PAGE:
Ovarian stimulation protocols – process, medications and symptoms

By (gynecologist), (gynecologist), (gynecologist), (gynecologist), (gynecologist), (embryologist), (embryologist), (embryologist), (psychologist) and (biochemist).
Last Update: 08/19/2022

Controlled ovarian stimulation (COS) is the first step towards assisted reproductive treatment, either for artificial insemination (AI) or in vitro fertilization (IVF).

In addition, it is also necessary to stimulate the ovaries when a woman wants to vitrify her eggs to preserve fertility, and for women who are going to be egg donors.

The purpose of ovarian stimulation is to achieve the maturation of several follicles at the same time in the ovaries. With this, the number of oocytes to fertilize is increased and, with it, the number of embryos and the possibility of achieving a pregnancy.

Provided below is an index with the 8 points we are going to expand on in this article.

How does the ovary work?

Follicles are small ovarian structures that contain an egg inside. With each menstrual cycle, follicular recruitment takes place depending on the hormonal levels of gonadotropins, especially FSH.

The FSH hormone is responsible for stimulating follicular development. After 7-8 days of follicle growth, the FSH level decreases and only one follicle is able to survive and continue its maturation.

As a result, in each ovarian cycle, only one of the follicles is able to fully develop into a preovulatory follicle. The rest of the follicles that began their development degenerate and, therefore, the eggs that were inside them are lost.

In the middle of the menstrual cycle, around day 14, there is a surge of the hormone LH, known as LH peak which triggers ovulation. Thus, the periovulatory ovarian follicle ruptures, and the egg is expelled into the fallopian tube, where it is susceptible to fertilization.

If you want to learn more about the role of hormones in a woman's menstrual cycle, you can continue reading here: The menstrual cycle: what happens in each of its phases?

Ovarian stimulation step by step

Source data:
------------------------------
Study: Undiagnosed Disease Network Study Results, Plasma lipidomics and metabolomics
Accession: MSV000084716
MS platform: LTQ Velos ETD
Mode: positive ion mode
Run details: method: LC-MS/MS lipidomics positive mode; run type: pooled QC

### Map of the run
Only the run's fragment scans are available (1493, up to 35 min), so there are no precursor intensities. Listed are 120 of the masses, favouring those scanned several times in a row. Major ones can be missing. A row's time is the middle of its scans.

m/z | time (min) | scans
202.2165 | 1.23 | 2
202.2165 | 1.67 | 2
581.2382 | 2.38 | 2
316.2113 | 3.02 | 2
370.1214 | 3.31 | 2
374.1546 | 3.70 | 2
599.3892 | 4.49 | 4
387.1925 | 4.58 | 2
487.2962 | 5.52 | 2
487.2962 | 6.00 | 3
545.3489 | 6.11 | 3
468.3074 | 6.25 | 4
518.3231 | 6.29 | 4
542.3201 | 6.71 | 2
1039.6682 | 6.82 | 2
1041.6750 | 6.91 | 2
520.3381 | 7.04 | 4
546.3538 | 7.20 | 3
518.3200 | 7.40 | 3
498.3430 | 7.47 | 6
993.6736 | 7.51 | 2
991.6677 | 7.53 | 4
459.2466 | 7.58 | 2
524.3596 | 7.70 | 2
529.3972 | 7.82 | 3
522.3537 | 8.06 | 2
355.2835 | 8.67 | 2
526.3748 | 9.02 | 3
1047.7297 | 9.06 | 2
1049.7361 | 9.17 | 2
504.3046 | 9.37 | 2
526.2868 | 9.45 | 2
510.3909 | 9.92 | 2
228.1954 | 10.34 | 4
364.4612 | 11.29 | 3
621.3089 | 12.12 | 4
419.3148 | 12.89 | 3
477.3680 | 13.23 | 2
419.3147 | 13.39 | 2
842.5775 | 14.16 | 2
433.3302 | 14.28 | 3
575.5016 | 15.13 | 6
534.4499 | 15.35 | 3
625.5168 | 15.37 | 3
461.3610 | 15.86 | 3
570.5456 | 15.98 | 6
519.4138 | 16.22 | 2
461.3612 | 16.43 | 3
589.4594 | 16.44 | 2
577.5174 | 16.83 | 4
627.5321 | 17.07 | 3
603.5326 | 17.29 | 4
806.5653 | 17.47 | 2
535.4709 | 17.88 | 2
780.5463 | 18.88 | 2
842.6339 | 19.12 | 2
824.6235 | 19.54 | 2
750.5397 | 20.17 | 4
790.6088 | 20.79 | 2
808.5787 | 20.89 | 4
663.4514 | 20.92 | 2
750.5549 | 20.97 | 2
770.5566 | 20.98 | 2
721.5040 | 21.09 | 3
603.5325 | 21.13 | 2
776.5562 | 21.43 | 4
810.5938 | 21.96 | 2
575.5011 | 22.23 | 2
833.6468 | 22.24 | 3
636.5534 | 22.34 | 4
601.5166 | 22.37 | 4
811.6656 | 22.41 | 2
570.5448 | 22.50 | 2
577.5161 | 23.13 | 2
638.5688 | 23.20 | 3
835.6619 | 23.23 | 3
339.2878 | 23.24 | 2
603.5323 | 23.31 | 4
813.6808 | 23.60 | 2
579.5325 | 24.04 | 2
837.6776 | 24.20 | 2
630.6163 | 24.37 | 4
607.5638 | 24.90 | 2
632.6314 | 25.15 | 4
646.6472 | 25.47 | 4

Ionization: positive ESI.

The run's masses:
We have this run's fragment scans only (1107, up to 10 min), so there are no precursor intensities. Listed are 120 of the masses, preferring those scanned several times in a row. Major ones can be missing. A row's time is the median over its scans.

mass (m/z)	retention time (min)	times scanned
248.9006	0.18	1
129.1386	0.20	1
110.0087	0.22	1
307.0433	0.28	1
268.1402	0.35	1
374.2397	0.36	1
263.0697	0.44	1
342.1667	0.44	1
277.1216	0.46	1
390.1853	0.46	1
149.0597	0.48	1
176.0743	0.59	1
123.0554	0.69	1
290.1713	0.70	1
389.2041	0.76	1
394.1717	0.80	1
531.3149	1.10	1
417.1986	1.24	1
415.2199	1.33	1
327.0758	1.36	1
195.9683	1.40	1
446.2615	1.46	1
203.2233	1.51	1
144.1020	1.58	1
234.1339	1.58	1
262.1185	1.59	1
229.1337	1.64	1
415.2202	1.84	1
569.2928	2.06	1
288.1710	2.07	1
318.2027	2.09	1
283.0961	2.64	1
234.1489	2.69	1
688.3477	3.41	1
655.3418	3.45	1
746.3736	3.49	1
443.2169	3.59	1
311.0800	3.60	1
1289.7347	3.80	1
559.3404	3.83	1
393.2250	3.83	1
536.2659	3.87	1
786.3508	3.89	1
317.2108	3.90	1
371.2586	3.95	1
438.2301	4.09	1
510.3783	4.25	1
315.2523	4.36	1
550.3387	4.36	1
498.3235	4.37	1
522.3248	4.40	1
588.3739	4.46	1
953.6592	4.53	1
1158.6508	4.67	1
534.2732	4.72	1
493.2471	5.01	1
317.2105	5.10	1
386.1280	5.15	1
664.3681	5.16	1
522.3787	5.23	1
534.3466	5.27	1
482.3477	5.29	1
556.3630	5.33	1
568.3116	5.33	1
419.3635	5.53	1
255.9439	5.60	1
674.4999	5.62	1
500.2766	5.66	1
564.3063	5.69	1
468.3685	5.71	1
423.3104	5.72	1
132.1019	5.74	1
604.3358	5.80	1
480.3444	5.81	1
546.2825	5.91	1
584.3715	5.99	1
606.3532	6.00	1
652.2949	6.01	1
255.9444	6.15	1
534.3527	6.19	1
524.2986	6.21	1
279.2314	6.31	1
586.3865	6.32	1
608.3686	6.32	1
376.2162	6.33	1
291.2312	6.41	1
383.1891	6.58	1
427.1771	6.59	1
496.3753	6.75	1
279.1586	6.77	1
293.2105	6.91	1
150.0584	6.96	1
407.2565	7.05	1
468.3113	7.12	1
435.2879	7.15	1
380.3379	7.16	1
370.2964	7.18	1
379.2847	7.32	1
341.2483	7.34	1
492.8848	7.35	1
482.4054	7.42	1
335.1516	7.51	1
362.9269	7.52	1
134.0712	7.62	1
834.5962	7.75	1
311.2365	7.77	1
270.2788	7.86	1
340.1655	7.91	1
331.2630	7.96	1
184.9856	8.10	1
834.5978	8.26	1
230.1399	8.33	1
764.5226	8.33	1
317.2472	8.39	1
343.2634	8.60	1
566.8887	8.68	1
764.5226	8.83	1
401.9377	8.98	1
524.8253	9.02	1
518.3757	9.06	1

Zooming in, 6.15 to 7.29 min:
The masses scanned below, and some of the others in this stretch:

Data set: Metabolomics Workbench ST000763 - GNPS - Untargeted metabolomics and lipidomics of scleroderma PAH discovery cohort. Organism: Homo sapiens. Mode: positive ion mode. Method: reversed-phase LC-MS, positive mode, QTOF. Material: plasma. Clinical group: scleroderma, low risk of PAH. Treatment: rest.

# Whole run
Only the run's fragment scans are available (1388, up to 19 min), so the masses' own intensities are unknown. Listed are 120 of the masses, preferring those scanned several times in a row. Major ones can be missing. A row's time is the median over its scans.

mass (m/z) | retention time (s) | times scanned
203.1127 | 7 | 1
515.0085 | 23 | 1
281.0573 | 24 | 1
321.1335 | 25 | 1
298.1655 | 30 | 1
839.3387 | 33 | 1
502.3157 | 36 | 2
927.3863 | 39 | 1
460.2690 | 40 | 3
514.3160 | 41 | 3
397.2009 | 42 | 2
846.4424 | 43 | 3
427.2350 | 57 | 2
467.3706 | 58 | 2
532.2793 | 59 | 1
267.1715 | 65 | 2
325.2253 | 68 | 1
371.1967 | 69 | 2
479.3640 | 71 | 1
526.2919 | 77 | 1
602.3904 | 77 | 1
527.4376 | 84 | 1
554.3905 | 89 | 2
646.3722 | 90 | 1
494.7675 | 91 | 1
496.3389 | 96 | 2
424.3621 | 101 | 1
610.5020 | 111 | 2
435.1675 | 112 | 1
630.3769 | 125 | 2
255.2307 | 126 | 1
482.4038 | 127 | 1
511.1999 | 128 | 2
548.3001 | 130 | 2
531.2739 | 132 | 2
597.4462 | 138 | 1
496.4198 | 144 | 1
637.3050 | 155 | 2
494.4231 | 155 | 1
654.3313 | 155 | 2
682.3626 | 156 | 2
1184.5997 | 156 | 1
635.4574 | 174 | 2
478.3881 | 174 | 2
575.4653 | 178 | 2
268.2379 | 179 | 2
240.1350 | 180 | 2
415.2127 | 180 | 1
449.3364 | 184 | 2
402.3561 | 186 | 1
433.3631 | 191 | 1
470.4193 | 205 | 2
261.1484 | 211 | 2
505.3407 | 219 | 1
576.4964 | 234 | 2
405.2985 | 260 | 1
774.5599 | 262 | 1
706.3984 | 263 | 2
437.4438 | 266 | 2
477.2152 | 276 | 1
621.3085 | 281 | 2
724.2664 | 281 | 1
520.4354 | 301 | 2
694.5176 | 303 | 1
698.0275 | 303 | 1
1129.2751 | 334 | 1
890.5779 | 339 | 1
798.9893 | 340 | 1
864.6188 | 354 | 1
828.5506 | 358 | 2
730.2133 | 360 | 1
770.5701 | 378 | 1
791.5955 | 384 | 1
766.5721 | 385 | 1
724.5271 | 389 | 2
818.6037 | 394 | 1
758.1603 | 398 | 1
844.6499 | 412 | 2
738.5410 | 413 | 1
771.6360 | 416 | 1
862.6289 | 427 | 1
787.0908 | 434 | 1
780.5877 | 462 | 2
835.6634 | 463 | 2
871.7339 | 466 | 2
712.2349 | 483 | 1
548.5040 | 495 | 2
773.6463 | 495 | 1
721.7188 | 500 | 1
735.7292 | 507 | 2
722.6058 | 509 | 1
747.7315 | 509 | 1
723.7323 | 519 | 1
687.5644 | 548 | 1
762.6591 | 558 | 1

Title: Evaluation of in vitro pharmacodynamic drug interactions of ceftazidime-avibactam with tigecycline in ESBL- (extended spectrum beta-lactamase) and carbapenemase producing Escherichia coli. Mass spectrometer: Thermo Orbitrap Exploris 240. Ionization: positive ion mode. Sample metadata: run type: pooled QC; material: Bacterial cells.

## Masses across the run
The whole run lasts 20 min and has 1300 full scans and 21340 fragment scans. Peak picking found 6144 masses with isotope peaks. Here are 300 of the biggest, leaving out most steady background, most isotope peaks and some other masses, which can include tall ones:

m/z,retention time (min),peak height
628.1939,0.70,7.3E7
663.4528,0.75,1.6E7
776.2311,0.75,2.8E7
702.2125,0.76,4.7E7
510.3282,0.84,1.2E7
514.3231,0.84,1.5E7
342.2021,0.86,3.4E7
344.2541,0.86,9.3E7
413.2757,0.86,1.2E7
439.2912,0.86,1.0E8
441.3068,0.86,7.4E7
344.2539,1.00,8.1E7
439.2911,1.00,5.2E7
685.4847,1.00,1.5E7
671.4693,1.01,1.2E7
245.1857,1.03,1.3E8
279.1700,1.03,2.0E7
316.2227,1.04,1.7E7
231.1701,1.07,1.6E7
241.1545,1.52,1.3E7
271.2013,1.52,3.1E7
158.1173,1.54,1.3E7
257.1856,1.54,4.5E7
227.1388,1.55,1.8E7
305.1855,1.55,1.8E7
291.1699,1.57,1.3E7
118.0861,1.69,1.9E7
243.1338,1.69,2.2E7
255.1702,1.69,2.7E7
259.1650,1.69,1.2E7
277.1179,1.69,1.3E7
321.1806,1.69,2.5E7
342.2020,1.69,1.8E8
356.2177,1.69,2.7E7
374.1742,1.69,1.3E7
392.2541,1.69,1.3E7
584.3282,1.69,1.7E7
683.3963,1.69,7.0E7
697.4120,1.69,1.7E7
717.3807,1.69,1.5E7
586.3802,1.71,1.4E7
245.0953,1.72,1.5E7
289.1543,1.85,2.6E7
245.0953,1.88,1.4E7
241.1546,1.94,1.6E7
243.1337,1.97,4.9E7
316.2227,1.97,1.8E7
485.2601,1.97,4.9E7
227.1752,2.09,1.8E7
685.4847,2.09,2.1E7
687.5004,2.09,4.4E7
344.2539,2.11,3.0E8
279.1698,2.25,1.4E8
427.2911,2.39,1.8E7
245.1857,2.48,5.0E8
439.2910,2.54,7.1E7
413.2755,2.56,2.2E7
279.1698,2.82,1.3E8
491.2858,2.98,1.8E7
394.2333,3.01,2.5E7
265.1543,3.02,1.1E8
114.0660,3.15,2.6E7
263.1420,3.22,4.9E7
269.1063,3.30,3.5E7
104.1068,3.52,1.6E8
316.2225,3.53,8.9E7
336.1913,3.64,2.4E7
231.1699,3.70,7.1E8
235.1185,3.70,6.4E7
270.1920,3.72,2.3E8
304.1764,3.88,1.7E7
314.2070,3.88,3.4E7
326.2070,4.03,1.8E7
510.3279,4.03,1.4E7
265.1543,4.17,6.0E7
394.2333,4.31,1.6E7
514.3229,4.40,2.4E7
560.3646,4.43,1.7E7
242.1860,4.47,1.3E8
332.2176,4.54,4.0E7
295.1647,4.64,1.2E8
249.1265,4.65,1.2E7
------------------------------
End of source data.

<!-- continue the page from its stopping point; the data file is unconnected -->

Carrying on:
In assisted reproduction treatments, the aim is to mimic what occurs in the natural menstrual cycle, but on a larger scale. For this reason, controlled ovarian stimulation is performed, with the aim of maturing several ovarian follicles at the same time. In addition, ovarian stimulation is bilateral: follicles grow in both ovaries.

Specifically, controlled ovarian stimulation for IVF consists of three phases characterized by the administration of different drugs:

Pituitary suppression
gnRH analogue drugs are administered with the purpose of blocking the internal hormonal flow between the pituitary gland and the ovaries. Thus, there is no endogenous production of gonadotropins (FSH and LH) and the ovaries remain at rest.
Multiple follicular development
once the pituitary is blocked, it is necessary to administer exogenous gonadotropins to achieve controlled follicular development. The aim is to synchronize the entire cohort of follicles and have them all grow at the same time, until an adequate size is achieved.
Final follicular maturation
this phase consists of a final injection of a drug containing the hCG hormone so that the eggs inside the follicles complete their maturation.

It is very important to schedule the follicular puncture for oocyte retrieval about 32-34 hours after the hCG injection. If more time passes, ovulation would occur and the mature eggs would be expelled from the ovaries into the fallopian tubes.

How many days does it last?

The duration of ovarian stimulation depends on many factors, mainly on how the woman responds to the hormonal medication and whether the follicles are growing properly.

In general, the multiple follicular development phase lasts approximately 10 days. However, the total duration of the cycle will depend on the type of protocol indicated by the gynecologist:

Short protocol
gnRH antagonists are used for pituitary suppression, which have an immediate effect after administration. Therefore, the number of injections required is lower.
Long protocol
gnRH agonists are used, which should be started in the woman's previous menstrual cycle (around day 21 of the cycle), as they take longer to achieve complete pituitary blockade.

Types of drugs

In order to clarify the types of medications used during ovarian stimulation, we will summarize them below, as well as name some of the most commonly used brand names: